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Saturday, March 10, 2012

A long update is in order. The last 10 days have been fantastically busy, full of silliness, magical moments, some chaos, and a few goodbyes. On the 6th a few volunteers and I took the bumpy 7 hour bud ride to celebrate Holi on the 7th in Kathmandu. Holi is a Hindu festival celebrating of the end of winter and the coming of spring and the monsoons. It also commemorates many events in Hindu mythology, but is the least religious Hindu festival yet the most enthusiastically celebrated. The day began with our own water and colored powder fight which some local and tourist kids joined in on. By the time we made it from the back alley of our guesthouse to the main street we were already caked in layers of power and drenched through our clothes. And we were the only ones. The locals were still clean, dry, and color free and staring at us. But not for long. We brought the Holi warfare with us wherever we went as well all singing, dancing, music, smiles, and whiskey. As we walked through Kathmandu we saw more and more people celebrating as excitedly as we were and joyously contributed to each others Holi outfits. By the end of the day we were all soaked, covered from head to toe in a rainbow of colored powder, and drunk off the happy excitement of the day, as well as the seemingly never ending flow of whiskey and beer. Though the late afternoon shower was far below room temperature, it was one of the most satisfying, though maybe not so effective considering my scalp is still stained days later. It was definitely a day to remember. 

I was back in Pokhara by the 8th to be present for ceremonies at the Monastery that the kids school is associated with. His holiness the 41st Sakya Trinzin Rinpoche, a Lama equal to the Dalai Lama but for a separate sect of Buddhism, was visiting Pokhara for opening ceremonies at this Monastery as well as a few schools in surrounding villages. It was very special to be in the presence of this man.  On the 9th, the staff, volunteers, and kids all went to listen to him speak and to be blessed by him. When we were there again on the following day to watch ritual dances, I asked someone how many people had been there the day before. He said about 40,000. The crowd was calm and respectful while Sakya was speaking, but turned to a mass of pushing and yelling once it came time to line up for being blessed. I became a human barrier protecting the kids from the crowd and helping make sure all 51 of them were safe and together. The monks were using huge bamboo rods and spraying water on the crowd to keep them under control. But we all got through safe, had a scarf placed around our necks by a monk then walked single file in front of the Lama where he tapped us each on the top of the head with what looked like a wooden rod as he said a prayer. Then were filed inside where we laid the scarf in front of and bowed to statues. Outside we were led down a row of tables where we were given special food and red strings to wear around our necks for the 3 days following the blessing. I am still asking questions about what all of these things meant, but even for someone unsure about what was going on, it was a very special moment and again something that I will always remember. But I definitely had a lot of questions afterwards. It was very interesting to see the monks holding clearly very expensive cameras taping the ceremony, then using water and bamboo rods as crowd control. And I couldn't help but wonder what the Lama thought of the pushing and shoving happening to be blessed by him when his duty is to spread love, compassion, and peace. I'm sure he is used to witnessing it, and maybe it doesn't phase him, and I also know that it is a question I will have to accept that I may not ever have an answer to.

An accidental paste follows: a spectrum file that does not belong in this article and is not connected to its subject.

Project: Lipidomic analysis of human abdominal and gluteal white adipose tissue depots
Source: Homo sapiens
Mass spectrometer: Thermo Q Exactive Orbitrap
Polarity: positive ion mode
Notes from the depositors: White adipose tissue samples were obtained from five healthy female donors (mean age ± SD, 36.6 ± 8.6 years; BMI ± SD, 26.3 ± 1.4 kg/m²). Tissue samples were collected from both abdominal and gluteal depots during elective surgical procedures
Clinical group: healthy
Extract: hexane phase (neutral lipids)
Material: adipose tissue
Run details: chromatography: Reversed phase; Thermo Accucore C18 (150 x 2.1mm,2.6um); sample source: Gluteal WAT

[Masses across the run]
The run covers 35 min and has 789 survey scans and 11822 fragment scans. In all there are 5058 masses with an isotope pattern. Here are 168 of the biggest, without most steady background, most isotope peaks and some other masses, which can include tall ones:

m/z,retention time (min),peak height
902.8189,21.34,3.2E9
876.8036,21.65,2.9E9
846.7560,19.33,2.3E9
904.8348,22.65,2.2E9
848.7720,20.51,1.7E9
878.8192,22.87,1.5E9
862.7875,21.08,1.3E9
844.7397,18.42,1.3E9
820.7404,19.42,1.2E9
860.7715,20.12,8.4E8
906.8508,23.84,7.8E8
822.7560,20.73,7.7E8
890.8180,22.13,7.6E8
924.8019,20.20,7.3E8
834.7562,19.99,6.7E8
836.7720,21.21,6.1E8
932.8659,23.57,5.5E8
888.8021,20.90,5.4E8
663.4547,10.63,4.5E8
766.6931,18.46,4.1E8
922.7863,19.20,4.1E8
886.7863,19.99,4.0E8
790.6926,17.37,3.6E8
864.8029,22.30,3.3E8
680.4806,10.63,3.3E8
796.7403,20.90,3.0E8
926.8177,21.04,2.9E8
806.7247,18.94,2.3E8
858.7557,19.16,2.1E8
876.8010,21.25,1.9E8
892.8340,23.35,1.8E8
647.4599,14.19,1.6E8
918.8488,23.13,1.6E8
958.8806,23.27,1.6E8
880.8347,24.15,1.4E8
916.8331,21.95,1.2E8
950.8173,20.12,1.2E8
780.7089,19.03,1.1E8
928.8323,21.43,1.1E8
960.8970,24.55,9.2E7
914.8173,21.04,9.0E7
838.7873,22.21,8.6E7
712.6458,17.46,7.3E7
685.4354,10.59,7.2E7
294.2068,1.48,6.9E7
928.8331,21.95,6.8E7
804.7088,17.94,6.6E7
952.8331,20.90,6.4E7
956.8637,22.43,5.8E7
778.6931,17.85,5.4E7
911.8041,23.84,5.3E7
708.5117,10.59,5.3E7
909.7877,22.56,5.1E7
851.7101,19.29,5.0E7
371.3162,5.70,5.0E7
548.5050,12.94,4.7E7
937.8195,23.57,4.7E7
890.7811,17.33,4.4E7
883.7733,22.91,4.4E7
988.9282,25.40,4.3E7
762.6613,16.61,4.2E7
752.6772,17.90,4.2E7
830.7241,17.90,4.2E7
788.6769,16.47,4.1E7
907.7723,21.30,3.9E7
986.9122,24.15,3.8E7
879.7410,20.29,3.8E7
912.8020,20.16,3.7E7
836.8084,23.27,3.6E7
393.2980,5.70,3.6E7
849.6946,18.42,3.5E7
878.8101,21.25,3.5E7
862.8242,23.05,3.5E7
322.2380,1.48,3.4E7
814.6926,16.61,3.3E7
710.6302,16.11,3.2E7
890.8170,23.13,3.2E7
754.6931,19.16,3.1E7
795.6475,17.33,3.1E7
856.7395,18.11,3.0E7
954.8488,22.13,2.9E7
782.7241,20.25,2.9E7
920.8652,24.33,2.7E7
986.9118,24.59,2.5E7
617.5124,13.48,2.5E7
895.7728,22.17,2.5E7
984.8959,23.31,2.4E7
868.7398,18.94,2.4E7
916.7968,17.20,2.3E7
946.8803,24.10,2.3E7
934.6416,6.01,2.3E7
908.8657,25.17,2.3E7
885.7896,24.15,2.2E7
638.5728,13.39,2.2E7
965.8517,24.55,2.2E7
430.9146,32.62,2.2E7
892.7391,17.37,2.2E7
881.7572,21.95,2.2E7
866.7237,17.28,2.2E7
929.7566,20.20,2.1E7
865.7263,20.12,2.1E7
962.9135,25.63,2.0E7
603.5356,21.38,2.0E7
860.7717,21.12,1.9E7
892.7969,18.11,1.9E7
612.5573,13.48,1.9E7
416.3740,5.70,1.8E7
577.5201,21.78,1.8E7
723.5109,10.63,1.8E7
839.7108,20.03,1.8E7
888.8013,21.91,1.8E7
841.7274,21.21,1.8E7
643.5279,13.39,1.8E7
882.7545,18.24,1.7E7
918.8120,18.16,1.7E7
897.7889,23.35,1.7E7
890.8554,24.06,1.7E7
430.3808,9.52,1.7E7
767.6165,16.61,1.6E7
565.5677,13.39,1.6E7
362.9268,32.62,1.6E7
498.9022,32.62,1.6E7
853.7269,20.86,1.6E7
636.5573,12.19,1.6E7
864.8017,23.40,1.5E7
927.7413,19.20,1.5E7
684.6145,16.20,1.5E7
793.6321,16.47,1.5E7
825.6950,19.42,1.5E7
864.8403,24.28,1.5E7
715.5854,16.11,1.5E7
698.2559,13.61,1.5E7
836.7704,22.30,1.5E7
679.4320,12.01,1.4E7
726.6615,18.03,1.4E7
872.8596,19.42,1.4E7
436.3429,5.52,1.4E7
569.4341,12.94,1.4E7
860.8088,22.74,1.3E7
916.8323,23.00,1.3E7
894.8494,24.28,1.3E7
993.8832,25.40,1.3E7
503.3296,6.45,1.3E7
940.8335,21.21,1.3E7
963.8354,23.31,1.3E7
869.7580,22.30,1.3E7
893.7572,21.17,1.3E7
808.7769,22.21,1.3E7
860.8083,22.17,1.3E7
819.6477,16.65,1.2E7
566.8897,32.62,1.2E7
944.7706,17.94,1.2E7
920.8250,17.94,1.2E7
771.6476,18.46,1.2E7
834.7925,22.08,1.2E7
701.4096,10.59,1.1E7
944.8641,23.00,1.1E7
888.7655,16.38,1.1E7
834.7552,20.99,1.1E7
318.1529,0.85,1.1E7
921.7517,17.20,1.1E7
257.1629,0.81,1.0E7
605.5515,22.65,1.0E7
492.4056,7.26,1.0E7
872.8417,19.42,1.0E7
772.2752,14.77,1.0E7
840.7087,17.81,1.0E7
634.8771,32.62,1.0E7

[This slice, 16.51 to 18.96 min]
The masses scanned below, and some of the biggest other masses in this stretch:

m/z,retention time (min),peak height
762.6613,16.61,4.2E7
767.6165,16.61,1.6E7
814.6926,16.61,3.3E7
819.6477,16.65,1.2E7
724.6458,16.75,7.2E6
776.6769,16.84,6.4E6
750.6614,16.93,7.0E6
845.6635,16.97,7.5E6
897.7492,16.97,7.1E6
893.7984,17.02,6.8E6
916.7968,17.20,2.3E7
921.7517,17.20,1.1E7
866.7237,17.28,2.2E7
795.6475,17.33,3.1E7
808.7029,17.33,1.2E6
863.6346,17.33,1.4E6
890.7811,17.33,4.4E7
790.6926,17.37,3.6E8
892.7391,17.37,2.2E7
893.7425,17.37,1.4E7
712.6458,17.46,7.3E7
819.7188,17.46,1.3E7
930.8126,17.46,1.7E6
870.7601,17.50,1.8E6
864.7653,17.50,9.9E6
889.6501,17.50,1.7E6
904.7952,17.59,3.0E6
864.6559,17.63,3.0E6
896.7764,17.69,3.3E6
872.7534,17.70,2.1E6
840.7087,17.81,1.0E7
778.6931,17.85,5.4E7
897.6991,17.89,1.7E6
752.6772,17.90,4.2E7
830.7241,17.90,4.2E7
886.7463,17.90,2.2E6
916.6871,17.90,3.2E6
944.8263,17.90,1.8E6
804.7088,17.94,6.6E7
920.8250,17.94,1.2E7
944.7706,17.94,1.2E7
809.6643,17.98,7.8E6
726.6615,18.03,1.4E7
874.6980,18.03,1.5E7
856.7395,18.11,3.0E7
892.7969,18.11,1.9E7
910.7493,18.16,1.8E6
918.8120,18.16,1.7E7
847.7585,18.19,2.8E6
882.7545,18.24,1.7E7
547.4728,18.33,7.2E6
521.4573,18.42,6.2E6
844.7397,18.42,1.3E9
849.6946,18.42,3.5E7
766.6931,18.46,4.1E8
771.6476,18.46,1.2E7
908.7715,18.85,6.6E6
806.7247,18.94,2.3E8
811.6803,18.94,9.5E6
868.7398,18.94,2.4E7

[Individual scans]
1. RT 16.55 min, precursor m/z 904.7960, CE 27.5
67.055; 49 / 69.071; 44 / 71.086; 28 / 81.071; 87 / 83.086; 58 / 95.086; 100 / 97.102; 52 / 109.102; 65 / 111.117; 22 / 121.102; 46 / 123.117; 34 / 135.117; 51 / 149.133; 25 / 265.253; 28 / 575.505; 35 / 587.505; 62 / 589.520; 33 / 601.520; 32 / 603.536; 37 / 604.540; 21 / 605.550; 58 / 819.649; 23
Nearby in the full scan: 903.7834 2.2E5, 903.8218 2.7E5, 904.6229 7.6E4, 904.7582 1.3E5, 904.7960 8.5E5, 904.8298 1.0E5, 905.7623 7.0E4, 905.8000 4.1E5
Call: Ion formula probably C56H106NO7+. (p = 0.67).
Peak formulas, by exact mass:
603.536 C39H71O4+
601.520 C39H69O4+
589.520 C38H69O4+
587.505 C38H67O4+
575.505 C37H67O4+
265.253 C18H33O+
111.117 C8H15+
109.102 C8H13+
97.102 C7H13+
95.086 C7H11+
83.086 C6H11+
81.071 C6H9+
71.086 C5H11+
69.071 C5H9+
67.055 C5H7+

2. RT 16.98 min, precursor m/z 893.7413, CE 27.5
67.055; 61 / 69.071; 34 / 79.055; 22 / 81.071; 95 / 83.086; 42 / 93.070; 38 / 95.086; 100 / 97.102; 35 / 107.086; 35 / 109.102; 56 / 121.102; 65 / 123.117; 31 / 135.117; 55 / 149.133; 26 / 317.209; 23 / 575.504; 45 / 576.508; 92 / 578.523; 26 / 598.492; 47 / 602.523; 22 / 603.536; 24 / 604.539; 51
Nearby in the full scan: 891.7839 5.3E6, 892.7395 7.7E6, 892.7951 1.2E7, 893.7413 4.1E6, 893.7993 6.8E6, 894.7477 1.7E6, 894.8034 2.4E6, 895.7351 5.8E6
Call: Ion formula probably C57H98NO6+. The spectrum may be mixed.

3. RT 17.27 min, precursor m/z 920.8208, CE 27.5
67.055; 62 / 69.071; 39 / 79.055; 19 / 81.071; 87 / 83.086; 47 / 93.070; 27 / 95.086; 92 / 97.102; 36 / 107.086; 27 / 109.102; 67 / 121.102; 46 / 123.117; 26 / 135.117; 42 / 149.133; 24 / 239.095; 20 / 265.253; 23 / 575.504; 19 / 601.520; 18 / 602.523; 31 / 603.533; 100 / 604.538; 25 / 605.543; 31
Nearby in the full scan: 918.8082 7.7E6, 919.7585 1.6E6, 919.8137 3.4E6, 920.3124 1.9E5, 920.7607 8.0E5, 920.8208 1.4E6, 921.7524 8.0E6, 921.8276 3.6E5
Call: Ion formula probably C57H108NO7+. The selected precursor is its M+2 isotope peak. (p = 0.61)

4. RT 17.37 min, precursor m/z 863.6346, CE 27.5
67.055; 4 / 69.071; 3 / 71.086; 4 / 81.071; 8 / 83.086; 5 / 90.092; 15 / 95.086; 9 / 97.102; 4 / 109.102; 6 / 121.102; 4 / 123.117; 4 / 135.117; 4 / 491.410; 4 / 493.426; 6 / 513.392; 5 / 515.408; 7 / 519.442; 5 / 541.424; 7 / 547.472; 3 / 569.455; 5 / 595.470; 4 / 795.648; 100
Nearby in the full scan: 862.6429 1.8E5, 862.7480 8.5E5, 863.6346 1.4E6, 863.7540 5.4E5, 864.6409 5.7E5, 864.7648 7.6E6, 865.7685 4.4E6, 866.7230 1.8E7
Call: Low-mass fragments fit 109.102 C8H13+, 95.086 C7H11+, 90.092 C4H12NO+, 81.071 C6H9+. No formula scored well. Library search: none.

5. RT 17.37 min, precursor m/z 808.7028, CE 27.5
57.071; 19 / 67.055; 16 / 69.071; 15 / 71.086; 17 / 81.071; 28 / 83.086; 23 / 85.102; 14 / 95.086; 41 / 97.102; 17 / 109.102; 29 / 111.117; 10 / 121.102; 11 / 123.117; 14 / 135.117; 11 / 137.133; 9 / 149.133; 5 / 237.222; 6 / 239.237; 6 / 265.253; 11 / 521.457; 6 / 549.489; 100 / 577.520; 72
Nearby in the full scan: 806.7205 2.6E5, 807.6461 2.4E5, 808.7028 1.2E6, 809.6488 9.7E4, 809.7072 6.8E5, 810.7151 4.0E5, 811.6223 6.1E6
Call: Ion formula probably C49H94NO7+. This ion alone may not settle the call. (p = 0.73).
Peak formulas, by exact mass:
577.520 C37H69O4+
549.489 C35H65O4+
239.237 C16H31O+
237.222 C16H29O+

Going from the chaos of Holi in Kathmandu to the chaos of a blessing ceremony in Pokhara reminded me that there is truly craziness everywhere. Though much less in Nepal than back home. Time flows here and people rarely seem to be in a rush, yet the streets and crazy and very loud. It is a good lesson to learn for me, because I am able to relax through the craziness and quietly read my book. 

Saturday, March 3, 2012

Rafting was equal parts fun and fear. The moments of silliness with the trip leaders and fellow volunteers made it worth while, but it's going to take a few years for me to forget the moments of terror and convince myself to go again.
We launched Thursday afternoon. It was very warm and the 8 of us were suited up and excited. The first legitimate rapid we approached was called Little Brother and looked easy enough. The guides got out of the boat and surveyed the scene to see the best route through the rocks, climbed back in, and we started paddling again. We started down the rapid and the next thing we knew the raft was sideways, we all had (hilarious) looks of terror on our faces, and realized that we were going to flip over. I was on the side that went under first and got stuck under water under the raft for a few horrifying seconds, but easily surfaced, and calmed down quickly once I heard everyone nervously laughing. That was the equal parts of fun and fear. Flipping over on our first rapid made every rapid for the 3 days following terrifying, which wasn't so bad because no one actually got hurt, and we have the memories of the hilarious looks of sheer terror on each others faces, which makes it all worth it. Our guides cooked us delicious meals and pitched tarps for us to sleep under. I froze at night, but the stars were beautiful, and the food really was awesome. Some of the best I've had here. The scenery also made the trip worth it. Rafting down the Kali Gandaki with large hills all around. It was gorgeous and so quiet, at least when we weren't screaming or giggling. For now.. I am happy to be back in Pokhara, and definitely excited for a warm shower.